Twice a year, the Piazza del Campo thunders. Normally a picturesque place and rather serene, the square is lined with tables where al fresco dinners end and diners tarry with their last drops of espresso, or limoncello. The irregular, shell-shaped, sloping oval of the square spreads out under medieval buttresses and Torre del Mangia, a clock tower that, when completed in 1348, was one of the tallest non-church towers in Italy. Stepping out from the labyrinth of lanes leading up to it—11 separate, shaded streets feed into the square—feels like taking a trip back to the Middle Ages.
But during the Palio di Siena, which takes place twice every year in July and August, everything gets loud. Ten bareback riders, each one decked out in the colors of their “contrade,” or city district, hoof it hard on the best horses in the region, racing toward victory on soil laid around the perimeter for the occasion. It’s a wild spectacle, perhaps most memorably depicted in the James Bond film, "Quantum of Solace."
The opening scenes of the movie cut between the torrid action of the equine race and a breathless chase as Mr. Bond does everything he can to get away from the bad guys. After streaming a few minutes of the film while standing on the square—a slightly surreal moment—I sat down for dinner nearby. Chatting with the owner of the restaurant, I believed for a moment that I’d stumbled across one of the brave riders. He spoke first-hand about the race. It turned out that this wasn’t the case; something I’d see, unmistakably, in the photos he showed me after I’d polished off my pasta.
In many ways, Siena is the perfect Tuscan town. Not overrun with tourists like Florence, it’s a popular destination for day trippers from larger cities nearby. But once the tour buses leave, you have the whole place to yourself—and the 55,000 locals living in this small city, of course.
The Piazza del Campo is one of Europe’s most perfectly-preserved medieval squares. Fan-shaped, it was paved in red brick in 1349. Eight lines of travertine divide it into sections; a total of nine wedges represent the Noveschi (also called the Nine, or the IX), who governed Siena during its peak in the 13th and 14th centuries. The Republic of Siena flourished under the Noveschi, who brought political and economic stability and completed major public works, including much of the city walls and the grand cathedral. They ruled until the Black Death reached Siena and contributed to a popular uprising and change in government in 1355. Two hundred years later, in 1555, the Republic of Siena officially ceased to exist when its forces lost to Florence, its rival, and was replaced with Florentine rule.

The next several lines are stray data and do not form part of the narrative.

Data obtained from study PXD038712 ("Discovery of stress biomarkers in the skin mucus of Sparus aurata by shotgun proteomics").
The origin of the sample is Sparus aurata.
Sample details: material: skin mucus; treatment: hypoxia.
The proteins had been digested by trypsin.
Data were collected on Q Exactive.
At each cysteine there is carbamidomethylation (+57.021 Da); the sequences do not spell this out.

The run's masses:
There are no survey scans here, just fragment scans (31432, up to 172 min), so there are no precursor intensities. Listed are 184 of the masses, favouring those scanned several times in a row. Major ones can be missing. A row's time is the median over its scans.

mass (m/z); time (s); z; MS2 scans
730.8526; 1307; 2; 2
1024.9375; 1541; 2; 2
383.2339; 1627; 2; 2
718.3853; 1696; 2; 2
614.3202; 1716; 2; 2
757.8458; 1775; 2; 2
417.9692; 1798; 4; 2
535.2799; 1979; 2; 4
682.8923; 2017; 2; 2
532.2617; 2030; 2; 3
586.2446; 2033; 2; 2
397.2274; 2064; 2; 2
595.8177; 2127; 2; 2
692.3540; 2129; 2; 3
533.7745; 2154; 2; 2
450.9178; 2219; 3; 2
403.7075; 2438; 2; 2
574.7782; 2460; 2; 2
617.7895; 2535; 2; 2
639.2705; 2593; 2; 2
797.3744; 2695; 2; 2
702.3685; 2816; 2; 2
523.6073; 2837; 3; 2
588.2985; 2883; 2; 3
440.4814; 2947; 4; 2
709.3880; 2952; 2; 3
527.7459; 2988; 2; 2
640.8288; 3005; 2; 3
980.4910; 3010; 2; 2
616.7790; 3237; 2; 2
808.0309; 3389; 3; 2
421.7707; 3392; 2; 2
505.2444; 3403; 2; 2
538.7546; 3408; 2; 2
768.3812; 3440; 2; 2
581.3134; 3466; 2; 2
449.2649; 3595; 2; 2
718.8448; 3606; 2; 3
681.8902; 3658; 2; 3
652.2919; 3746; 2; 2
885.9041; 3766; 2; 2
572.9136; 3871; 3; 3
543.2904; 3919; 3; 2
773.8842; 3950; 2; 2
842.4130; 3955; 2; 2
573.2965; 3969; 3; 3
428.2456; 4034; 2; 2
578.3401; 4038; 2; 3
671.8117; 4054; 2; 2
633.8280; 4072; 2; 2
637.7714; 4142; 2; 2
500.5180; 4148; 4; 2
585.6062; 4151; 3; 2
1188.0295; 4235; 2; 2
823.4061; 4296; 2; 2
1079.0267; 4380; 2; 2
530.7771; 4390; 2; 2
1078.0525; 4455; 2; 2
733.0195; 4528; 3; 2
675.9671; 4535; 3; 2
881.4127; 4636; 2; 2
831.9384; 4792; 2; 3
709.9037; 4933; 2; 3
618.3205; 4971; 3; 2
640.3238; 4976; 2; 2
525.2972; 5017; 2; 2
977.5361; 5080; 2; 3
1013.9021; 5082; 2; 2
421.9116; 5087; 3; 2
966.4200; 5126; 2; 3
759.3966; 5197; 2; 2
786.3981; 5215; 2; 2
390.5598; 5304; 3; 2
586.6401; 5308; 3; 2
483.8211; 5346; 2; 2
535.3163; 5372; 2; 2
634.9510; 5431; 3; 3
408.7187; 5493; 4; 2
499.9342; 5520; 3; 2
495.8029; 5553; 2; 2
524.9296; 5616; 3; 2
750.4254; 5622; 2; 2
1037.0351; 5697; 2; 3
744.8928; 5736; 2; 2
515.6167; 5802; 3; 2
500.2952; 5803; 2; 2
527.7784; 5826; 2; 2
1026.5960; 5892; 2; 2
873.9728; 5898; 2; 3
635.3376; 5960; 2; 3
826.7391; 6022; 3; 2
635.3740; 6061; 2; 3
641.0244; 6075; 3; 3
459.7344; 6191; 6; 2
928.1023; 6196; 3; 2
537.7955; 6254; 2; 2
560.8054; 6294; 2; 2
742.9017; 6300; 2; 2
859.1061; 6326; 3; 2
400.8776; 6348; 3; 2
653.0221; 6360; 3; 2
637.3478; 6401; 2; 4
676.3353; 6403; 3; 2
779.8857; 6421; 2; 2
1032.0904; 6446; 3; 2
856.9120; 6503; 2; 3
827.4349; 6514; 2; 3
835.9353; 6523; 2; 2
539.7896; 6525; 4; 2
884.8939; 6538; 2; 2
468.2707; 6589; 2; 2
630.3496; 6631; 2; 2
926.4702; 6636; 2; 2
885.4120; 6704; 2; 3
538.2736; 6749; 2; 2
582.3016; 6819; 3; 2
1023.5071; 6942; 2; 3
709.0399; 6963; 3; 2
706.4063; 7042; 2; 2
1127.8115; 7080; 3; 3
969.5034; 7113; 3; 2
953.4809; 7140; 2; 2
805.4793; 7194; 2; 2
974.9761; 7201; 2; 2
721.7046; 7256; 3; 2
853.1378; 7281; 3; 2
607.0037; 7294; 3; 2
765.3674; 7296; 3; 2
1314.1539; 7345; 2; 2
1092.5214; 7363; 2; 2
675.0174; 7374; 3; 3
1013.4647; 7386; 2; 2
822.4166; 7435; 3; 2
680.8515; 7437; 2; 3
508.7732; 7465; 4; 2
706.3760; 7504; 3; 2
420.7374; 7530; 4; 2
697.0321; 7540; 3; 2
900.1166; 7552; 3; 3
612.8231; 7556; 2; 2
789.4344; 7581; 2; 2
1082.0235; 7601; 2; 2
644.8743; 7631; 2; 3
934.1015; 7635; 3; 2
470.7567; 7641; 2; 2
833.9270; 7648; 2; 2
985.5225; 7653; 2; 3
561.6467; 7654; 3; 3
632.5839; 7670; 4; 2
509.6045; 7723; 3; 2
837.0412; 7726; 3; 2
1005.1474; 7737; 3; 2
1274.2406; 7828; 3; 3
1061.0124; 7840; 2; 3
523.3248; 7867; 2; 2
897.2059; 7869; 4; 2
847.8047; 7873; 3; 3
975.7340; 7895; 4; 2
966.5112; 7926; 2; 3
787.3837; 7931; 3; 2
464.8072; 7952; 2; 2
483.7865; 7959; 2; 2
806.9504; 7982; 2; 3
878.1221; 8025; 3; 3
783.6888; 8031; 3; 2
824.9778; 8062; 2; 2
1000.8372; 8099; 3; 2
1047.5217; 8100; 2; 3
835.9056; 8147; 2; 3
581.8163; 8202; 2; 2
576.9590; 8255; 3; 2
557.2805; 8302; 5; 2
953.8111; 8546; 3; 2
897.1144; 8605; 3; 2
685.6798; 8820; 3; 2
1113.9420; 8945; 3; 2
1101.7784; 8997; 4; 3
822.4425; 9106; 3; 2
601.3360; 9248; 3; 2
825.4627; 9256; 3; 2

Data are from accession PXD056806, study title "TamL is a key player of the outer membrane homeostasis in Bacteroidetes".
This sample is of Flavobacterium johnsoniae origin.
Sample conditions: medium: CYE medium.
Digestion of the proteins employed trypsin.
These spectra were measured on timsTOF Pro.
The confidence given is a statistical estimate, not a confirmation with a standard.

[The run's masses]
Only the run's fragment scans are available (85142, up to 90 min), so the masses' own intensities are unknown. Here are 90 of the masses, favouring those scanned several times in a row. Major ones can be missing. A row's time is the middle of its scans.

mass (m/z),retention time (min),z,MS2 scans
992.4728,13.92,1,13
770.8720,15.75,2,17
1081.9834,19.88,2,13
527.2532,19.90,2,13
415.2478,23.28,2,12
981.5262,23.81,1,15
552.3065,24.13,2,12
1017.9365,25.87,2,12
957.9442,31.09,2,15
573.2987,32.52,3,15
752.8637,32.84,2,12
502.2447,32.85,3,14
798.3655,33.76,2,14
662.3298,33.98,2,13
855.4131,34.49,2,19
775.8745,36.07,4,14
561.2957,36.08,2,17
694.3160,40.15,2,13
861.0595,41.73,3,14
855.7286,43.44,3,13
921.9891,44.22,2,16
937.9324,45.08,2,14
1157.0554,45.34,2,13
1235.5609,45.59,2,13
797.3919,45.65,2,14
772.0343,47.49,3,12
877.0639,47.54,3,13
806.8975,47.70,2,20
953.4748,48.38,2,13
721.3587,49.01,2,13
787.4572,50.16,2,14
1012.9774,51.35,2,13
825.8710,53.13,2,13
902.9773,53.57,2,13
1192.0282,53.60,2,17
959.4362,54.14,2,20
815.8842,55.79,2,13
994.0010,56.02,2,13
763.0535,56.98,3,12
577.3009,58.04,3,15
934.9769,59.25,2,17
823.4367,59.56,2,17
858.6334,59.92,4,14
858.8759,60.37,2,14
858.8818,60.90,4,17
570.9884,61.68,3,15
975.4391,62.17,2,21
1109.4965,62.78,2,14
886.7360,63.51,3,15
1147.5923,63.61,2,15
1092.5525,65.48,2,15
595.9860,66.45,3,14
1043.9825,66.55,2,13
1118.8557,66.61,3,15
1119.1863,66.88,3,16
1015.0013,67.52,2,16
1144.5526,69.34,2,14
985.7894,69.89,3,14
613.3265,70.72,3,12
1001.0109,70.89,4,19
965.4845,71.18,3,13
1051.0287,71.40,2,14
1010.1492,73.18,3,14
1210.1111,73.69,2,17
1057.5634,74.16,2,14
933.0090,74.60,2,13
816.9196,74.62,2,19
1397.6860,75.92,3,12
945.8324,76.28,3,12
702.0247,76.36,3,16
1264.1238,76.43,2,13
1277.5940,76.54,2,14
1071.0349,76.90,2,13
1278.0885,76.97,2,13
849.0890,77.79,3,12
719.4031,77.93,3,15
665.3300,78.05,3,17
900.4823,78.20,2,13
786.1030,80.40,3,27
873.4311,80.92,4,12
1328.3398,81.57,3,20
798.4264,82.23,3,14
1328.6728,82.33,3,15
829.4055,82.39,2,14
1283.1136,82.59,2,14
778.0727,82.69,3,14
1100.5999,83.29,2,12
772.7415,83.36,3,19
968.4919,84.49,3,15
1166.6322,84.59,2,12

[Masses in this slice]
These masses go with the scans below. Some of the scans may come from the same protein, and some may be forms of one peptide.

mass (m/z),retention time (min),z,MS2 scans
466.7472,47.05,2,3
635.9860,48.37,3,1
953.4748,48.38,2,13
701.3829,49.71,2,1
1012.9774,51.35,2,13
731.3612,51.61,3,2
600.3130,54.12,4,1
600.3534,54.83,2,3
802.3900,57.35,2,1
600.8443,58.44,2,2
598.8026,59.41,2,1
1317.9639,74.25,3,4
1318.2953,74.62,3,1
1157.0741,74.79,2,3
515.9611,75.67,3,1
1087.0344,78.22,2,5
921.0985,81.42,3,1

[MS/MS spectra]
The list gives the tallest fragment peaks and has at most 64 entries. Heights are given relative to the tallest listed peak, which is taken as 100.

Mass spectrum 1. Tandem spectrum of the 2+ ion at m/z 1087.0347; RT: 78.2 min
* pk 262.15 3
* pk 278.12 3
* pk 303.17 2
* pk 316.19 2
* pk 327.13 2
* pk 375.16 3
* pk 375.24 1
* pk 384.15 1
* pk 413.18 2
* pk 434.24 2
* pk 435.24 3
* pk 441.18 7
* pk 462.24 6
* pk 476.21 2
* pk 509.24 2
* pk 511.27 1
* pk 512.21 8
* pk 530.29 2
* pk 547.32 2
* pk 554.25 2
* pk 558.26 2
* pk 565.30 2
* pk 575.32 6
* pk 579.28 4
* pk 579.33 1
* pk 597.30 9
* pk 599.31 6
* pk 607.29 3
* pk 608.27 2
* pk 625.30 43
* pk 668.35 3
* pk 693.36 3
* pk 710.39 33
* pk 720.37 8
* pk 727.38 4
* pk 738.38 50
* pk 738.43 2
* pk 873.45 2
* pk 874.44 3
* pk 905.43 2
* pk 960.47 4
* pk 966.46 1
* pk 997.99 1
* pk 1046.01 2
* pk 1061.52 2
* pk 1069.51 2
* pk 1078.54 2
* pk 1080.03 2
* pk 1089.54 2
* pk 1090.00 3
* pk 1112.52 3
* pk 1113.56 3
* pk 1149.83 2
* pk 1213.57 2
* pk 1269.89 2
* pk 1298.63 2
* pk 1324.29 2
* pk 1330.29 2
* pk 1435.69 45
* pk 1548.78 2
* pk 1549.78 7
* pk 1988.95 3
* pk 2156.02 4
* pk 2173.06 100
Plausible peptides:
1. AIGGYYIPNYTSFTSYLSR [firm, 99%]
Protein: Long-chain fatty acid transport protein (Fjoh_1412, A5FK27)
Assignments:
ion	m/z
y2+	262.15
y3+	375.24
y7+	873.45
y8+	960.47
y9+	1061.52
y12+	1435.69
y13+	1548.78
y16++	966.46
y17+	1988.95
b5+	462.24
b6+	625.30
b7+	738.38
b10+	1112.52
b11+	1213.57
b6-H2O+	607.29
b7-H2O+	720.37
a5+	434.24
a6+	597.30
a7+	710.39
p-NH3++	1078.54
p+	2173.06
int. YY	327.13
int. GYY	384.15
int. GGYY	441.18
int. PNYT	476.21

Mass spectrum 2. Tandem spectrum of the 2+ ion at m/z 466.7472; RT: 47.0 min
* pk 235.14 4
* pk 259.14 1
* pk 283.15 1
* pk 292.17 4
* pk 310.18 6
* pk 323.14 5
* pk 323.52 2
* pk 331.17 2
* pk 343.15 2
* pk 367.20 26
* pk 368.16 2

But the Nine left behind a strong legacy that’s still apparent even on a casual stroll. Traveling with family, we stayed at a former monastery just inside the city walls. Hanging out in the courtyard, we grazed on Italian meats and cheeses—mortadella and pecorino and buffalo mozzarella, plus olives and crusty fresh bread, all from the counter at a little grocery store next door.
We spent our days just roaming, passing through Piazza del Campo several times, popping into little shops along the way. The smiling owner of a small delicatessen schooled us on the distinctions between Italian sausages. At another store, workers happily offered samples of olive oil, truffle spreads, sweet candies, and meloncello, a bright, fruity drink.
My niece and nephew marveled at strange Italian trinkets in a bargain store where everything sold for one euro. We browsed books—all Italian, as it turned out—at a big libreria with an open-balcony second floor. We lingered over drinks, then dinner, at a patio restaurant overlooking the rolling hills, covered in vineyards.
We spent a solid half day touring the Duomo di Siena. Consecrated in 1215 and completed in 1348, this grand cathedral is a UNESCO World Heritage Site and is distinctively zebra-striped; the black and white pattern is the traditional symbol of the city, appearing also on its coat of arms. Inside, striped columns lead to a gilded dome meant to signify the sun, with a checkerboard floor beneath. Statues and busts of saints, prophets and emperors peer out from above. The finest craftsmen of the age worked on the place, including Bernini and Donatello.
And we learned more about the Palio di Siena. First run in 1633, centuries of tradition surround this event. There’s a great deal of time and energy spent on the lead-up: lottery drawings to pick the horses (which are blessed in official religious ceremonies), a pageant held just beforehand, processions, open-air dinners—not to mention the endless speculation on winners and losers by the locals. But the race itself takes only between a minute and 90 seconds to complete, with chaotic sounds, relentless fury, and riders often thrown to the ground. Sometimes, spectators even jump into the fray. That’s what Marcello, the restaurant owner, did.